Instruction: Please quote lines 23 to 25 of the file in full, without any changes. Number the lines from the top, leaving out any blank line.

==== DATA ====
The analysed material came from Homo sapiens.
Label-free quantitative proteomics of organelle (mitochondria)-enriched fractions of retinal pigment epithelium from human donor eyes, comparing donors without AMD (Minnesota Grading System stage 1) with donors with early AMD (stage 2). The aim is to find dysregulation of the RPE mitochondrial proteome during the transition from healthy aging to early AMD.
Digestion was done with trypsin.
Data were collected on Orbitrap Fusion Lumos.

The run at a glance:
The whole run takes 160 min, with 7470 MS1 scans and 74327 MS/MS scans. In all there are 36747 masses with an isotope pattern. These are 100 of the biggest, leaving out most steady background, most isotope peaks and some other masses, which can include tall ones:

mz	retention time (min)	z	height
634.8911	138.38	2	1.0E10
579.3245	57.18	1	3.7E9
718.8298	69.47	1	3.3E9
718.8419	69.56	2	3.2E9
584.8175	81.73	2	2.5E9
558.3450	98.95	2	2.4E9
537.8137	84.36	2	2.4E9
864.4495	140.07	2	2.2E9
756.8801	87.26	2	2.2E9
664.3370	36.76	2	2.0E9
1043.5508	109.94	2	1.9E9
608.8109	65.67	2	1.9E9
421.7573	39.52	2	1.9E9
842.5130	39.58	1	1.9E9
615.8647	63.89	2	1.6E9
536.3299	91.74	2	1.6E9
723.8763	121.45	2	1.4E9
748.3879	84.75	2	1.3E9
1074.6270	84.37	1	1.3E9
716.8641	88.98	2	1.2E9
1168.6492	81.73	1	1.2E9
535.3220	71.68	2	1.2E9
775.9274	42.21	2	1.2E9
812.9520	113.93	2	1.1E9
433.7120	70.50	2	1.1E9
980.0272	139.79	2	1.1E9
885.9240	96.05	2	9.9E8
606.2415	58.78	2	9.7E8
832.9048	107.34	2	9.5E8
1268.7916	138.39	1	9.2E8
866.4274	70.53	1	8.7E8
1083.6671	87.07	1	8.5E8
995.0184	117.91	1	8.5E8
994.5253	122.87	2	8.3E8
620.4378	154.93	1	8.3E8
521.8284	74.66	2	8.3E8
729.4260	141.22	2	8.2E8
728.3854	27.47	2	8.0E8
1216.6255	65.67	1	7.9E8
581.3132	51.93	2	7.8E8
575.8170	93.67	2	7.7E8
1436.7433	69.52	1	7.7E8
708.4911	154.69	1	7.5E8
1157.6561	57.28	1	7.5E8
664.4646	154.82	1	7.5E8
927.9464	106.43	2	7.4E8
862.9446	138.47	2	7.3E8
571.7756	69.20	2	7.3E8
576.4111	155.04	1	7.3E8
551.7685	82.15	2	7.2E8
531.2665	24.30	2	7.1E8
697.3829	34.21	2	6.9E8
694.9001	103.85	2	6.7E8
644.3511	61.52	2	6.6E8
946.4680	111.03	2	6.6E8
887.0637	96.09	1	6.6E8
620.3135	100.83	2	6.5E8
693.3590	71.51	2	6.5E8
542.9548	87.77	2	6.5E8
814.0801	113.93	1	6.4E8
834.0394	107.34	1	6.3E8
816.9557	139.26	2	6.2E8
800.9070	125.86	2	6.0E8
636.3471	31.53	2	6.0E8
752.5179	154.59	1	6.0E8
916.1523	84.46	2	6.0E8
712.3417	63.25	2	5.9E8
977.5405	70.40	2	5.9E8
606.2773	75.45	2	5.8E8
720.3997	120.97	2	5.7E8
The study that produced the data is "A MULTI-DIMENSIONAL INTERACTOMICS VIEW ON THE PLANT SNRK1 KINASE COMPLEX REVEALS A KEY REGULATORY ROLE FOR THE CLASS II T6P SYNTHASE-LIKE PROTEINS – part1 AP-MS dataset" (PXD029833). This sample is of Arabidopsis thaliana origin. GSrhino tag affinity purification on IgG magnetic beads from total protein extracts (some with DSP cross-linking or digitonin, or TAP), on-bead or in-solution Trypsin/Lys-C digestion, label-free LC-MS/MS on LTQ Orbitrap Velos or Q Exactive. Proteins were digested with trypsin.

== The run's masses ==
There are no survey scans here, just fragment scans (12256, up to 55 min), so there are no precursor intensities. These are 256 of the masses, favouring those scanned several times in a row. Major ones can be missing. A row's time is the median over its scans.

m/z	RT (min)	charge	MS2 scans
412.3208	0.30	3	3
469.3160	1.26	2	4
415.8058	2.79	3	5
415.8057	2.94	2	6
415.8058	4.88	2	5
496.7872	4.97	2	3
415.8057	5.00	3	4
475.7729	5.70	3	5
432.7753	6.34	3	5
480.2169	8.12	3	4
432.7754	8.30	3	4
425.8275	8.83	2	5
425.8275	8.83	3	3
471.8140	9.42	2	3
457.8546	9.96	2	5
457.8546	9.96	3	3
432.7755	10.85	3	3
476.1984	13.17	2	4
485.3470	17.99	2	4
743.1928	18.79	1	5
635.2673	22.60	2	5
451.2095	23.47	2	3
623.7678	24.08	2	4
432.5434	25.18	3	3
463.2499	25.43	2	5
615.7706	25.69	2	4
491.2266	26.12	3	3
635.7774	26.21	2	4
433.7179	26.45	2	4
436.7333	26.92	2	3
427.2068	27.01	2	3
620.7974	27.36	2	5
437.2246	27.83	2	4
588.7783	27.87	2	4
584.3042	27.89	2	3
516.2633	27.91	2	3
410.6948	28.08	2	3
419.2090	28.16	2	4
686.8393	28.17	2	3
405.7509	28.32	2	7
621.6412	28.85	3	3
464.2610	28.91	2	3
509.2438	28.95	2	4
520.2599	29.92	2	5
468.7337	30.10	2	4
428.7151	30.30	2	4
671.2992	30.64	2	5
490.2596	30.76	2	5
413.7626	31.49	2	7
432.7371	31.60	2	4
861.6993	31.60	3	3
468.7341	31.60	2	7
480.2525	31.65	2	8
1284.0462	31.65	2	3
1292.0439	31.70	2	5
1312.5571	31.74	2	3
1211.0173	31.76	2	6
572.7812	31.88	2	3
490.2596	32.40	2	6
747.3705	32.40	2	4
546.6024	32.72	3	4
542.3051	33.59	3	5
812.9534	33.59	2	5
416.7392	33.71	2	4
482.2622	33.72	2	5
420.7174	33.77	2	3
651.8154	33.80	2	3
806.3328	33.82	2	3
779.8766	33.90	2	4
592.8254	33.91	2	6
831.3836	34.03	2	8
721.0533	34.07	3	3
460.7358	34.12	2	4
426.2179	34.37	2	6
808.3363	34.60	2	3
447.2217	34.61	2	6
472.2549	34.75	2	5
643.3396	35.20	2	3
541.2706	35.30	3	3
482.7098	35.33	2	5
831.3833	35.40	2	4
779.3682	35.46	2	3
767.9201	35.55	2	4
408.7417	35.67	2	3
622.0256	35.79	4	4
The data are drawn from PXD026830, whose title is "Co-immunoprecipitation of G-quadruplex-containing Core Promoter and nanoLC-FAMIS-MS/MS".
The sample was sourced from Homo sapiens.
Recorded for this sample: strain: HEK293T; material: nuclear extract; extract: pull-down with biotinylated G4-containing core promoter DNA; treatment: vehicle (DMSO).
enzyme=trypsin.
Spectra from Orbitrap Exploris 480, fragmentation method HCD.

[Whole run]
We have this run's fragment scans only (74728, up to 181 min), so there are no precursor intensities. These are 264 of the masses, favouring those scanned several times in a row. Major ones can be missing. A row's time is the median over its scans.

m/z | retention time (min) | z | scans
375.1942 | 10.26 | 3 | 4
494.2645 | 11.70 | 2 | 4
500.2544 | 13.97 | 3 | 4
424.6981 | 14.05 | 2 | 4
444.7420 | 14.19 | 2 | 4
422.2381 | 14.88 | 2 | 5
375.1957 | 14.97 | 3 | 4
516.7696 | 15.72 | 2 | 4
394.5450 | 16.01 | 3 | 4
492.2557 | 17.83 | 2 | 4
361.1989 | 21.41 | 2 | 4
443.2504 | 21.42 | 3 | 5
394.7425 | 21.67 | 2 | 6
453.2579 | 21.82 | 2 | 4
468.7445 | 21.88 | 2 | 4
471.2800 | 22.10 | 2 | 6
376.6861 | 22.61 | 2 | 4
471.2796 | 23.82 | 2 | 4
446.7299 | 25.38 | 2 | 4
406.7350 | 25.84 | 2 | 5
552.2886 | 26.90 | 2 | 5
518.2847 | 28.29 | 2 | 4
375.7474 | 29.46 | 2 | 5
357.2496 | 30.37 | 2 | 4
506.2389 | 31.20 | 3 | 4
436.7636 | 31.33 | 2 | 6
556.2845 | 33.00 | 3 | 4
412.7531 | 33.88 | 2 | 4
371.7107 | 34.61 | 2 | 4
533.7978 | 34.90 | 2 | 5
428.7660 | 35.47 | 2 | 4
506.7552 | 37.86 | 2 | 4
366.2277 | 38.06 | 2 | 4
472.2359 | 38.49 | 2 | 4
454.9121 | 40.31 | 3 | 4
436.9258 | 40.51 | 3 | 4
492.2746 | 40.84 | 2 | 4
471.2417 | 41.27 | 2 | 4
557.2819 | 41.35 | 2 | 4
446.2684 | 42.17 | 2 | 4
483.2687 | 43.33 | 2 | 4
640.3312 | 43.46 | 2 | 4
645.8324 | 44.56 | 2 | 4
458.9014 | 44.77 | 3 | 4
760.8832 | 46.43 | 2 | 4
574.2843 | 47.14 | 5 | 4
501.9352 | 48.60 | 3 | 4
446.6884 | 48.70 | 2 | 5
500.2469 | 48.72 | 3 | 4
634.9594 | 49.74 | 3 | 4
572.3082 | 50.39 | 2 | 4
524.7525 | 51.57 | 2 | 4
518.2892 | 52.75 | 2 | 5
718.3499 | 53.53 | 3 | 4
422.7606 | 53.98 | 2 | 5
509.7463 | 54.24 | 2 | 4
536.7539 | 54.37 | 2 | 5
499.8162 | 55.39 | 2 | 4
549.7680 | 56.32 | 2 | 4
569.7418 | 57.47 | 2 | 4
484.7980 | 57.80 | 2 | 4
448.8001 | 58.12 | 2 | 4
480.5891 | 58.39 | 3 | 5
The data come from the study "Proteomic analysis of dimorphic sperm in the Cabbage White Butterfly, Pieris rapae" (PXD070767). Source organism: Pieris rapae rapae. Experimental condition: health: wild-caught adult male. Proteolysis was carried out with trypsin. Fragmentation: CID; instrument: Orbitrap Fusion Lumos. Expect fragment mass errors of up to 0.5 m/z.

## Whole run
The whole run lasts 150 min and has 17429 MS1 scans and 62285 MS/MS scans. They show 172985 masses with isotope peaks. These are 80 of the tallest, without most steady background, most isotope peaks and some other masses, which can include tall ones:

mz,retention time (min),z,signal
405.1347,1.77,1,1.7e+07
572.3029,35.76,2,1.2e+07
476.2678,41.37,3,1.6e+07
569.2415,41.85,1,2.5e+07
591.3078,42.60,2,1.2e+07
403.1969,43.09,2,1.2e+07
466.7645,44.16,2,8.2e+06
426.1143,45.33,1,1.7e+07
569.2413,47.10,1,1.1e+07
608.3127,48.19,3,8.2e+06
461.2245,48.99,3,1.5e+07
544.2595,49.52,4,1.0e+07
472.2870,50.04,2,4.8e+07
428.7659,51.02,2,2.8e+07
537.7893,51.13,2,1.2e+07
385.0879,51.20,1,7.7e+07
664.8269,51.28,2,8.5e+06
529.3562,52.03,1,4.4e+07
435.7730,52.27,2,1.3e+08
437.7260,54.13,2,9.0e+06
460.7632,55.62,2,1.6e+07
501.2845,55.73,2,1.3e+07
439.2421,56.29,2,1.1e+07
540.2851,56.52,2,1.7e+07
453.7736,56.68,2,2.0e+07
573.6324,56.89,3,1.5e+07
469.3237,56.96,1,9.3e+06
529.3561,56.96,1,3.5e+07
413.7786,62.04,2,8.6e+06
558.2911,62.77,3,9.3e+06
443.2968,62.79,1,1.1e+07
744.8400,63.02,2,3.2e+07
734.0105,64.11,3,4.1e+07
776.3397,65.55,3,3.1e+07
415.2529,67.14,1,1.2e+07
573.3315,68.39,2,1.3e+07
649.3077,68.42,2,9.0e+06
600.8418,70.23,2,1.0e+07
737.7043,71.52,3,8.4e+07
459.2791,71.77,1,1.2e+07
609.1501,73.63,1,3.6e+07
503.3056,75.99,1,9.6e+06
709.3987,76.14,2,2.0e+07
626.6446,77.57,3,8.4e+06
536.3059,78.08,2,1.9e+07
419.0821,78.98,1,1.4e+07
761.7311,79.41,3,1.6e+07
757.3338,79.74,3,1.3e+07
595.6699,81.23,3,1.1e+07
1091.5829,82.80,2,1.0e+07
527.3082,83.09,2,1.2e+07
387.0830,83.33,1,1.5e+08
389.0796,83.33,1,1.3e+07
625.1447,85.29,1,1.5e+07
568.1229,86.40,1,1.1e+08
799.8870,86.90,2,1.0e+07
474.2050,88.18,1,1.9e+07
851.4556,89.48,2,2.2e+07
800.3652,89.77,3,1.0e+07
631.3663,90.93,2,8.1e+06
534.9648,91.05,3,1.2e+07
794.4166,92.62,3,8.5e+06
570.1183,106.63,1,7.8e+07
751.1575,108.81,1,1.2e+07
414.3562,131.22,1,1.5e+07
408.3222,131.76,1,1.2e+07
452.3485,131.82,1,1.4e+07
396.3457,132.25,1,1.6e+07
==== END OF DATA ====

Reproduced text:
536.3299	91.74	2	1.6E9
723.8763	121.45	2	1.4E9
748.3879	84.75	2	1.3E9